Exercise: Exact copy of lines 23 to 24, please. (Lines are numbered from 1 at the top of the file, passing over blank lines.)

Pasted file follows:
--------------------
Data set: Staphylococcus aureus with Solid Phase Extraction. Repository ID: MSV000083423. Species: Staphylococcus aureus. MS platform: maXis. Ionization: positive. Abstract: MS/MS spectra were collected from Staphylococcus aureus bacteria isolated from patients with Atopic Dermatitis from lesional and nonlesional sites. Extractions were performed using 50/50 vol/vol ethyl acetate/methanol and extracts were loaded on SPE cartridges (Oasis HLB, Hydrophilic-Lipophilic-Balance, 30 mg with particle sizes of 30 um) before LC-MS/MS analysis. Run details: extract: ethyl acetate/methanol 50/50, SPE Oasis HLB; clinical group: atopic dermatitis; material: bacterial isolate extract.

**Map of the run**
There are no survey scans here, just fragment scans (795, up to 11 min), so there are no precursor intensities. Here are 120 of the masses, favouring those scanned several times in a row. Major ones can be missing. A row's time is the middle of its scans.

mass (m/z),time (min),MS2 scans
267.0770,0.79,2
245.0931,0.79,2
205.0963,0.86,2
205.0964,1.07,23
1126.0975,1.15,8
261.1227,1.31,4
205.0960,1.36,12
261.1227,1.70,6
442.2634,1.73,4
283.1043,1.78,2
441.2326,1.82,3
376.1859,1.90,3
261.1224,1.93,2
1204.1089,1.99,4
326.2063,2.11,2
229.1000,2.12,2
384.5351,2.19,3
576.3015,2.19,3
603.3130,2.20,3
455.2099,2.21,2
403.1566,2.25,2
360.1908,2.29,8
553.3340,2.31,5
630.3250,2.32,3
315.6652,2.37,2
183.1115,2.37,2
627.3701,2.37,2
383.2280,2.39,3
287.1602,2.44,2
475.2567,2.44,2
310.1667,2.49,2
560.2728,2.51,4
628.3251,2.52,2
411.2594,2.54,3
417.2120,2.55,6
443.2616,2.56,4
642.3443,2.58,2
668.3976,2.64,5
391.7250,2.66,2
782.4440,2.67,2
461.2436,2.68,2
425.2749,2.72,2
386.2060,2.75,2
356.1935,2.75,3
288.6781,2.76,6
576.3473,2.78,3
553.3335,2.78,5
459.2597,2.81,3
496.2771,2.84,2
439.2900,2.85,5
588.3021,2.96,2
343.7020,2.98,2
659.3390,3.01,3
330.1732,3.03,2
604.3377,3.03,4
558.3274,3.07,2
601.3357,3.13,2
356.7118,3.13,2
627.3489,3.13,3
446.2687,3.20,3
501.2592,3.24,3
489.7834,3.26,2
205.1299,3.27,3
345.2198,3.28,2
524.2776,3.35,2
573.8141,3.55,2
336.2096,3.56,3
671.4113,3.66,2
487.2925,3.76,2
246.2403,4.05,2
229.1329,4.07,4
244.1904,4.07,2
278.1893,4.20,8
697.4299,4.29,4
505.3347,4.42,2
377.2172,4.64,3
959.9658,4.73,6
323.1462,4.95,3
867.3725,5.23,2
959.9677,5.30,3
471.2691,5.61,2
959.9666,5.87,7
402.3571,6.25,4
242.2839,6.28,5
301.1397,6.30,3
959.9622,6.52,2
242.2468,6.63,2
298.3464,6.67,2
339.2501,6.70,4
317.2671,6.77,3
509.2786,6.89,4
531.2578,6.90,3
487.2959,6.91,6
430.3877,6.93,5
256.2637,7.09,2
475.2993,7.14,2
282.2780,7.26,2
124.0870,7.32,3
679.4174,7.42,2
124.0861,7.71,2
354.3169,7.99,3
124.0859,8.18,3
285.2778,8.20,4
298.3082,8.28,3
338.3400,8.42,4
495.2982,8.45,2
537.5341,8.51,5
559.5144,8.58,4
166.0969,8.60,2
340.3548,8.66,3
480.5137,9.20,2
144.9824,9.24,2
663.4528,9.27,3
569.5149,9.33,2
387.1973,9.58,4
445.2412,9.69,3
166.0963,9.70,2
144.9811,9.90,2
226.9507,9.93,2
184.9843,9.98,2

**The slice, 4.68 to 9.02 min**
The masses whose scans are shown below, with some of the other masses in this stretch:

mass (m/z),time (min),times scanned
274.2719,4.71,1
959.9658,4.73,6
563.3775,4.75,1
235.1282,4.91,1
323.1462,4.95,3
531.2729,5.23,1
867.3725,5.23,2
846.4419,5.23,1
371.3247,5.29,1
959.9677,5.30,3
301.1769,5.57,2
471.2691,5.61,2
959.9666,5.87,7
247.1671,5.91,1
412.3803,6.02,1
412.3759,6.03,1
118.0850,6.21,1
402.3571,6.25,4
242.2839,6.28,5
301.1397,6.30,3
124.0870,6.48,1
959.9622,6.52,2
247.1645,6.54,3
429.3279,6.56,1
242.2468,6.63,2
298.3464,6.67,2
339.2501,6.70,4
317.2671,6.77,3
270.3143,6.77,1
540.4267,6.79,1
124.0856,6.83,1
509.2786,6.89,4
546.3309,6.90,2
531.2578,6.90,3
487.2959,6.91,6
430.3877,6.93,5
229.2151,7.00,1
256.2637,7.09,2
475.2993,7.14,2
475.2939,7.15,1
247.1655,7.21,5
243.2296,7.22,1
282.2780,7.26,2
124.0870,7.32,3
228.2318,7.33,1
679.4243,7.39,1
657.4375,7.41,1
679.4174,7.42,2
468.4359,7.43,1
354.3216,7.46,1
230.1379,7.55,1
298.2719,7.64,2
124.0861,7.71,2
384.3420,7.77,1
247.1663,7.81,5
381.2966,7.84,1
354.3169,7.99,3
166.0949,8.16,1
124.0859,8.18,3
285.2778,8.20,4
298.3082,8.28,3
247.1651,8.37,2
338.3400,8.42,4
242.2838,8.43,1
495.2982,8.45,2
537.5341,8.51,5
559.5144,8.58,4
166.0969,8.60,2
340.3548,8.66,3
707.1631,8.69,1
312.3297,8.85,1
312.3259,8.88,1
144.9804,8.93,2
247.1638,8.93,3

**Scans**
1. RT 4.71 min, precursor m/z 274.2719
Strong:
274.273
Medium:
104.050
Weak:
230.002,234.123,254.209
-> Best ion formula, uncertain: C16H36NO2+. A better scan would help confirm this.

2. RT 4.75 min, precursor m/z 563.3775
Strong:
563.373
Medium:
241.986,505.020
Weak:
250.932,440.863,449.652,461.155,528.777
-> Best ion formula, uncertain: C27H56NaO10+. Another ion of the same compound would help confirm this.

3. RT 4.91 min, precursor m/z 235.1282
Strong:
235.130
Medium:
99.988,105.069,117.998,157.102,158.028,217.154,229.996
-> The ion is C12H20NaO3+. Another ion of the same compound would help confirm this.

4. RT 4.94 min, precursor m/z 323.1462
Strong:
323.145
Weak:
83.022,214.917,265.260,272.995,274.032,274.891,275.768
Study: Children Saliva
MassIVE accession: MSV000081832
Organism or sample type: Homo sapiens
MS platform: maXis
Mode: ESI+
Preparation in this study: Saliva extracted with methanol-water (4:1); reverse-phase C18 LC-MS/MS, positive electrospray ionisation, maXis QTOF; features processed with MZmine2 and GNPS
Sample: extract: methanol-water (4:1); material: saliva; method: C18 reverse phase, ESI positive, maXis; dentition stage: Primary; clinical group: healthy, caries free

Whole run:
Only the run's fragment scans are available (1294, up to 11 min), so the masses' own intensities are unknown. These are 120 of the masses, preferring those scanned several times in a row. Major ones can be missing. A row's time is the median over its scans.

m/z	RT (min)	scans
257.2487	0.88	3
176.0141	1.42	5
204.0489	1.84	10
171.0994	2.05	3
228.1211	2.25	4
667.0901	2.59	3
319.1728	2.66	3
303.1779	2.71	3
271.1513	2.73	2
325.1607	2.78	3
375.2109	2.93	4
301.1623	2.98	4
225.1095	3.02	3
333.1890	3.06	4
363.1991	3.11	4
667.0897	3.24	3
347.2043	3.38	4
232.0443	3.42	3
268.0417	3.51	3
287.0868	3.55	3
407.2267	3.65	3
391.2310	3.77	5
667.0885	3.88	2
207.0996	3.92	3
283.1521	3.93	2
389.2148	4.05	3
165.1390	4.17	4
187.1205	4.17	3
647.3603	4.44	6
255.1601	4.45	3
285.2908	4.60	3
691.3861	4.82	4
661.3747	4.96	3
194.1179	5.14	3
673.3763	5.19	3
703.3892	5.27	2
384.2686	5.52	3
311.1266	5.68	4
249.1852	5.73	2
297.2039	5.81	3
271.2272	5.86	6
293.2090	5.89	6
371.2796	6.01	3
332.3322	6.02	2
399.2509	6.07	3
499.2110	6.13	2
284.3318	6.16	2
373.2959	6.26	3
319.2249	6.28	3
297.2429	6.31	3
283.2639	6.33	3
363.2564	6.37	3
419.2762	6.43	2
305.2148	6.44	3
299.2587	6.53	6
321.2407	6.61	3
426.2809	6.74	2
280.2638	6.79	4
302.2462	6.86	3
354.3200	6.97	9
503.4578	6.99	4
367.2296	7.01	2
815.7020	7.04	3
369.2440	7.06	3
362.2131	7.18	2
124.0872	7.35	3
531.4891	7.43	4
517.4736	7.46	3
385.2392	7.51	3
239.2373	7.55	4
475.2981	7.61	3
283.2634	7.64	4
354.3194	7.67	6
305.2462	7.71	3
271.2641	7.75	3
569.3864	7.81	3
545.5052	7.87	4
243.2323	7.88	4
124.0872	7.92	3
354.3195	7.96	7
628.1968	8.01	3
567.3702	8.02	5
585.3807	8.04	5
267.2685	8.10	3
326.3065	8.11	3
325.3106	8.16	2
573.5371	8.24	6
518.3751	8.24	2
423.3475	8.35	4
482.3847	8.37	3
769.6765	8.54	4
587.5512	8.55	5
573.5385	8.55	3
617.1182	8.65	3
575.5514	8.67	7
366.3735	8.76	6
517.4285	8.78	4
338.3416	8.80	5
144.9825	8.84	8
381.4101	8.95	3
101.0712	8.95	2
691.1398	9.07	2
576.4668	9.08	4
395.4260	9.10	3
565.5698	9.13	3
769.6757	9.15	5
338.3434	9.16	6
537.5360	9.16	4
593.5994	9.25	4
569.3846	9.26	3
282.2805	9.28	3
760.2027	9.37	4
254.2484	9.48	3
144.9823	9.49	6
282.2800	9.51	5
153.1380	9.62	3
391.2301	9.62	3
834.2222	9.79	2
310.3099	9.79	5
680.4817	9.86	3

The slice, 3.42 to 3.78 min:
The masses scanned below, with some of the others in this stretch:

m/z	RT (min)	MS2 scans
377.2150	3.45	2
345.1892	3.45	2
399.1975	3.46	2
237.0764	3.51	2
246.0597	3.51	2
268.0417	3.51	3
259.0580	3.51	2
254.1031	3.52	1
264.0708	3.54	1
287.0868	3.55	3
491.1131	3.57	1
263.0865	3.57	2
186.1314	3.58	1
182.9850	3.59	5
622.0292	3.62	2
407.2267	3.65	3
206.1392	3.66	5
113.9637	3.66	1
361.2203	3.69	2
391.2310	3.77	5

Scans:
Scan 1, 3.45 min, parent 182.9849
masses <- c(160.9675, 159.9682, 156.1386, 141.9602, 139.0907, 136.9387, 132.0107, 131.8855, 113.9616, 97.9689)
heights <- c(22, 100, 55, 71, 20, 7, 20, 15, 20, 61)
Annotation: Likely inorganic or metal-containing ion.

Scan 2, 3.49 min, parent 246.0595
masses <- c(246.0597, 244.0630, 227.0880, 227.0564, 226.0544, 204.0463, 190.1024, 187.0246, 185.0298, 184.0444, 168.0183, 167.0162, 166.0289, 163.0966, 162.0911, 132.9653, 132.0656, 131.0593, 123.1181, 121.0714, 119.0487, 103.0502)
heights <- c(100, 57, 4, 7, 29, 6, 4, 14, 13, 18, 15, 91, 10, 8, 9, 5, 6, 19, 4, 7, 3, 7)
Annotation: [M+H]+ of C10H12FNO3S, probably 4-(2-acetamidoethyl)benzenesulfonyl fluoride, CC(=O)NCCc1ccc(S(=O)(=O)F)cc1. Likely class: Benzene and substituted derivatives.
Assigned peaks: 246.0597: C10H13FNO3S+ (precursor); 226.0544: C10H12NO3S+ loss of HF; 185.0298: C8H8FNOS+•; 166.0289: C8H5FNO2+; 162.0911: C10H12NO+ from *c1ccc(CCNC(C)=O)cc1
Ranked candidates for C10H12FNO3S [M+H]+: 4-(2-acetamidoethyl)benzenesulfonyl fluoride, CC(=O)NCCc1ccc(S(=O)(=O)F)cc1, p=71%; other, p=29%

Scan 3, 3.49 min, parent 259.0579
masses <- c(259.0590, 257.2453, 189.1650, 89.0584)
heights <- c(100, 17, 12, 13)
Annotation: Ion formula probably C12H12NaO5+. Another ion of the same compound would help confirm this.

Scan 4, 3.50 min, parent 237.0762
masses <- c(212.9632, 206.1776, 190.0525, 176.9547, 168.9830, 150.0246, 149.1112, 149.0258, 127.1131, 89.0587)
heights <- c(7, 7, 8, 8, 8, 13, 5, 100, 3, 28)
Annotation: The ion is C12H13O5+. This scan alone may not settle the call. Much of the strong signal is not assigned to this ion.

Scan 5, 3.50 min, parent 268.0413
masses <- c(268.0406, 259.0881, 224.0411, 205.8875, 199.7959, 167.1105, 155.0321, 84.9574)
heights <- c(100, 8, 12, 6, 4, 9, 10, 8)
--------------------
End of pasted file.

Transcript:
603.3130,2.20,3
455.2099,2.21,2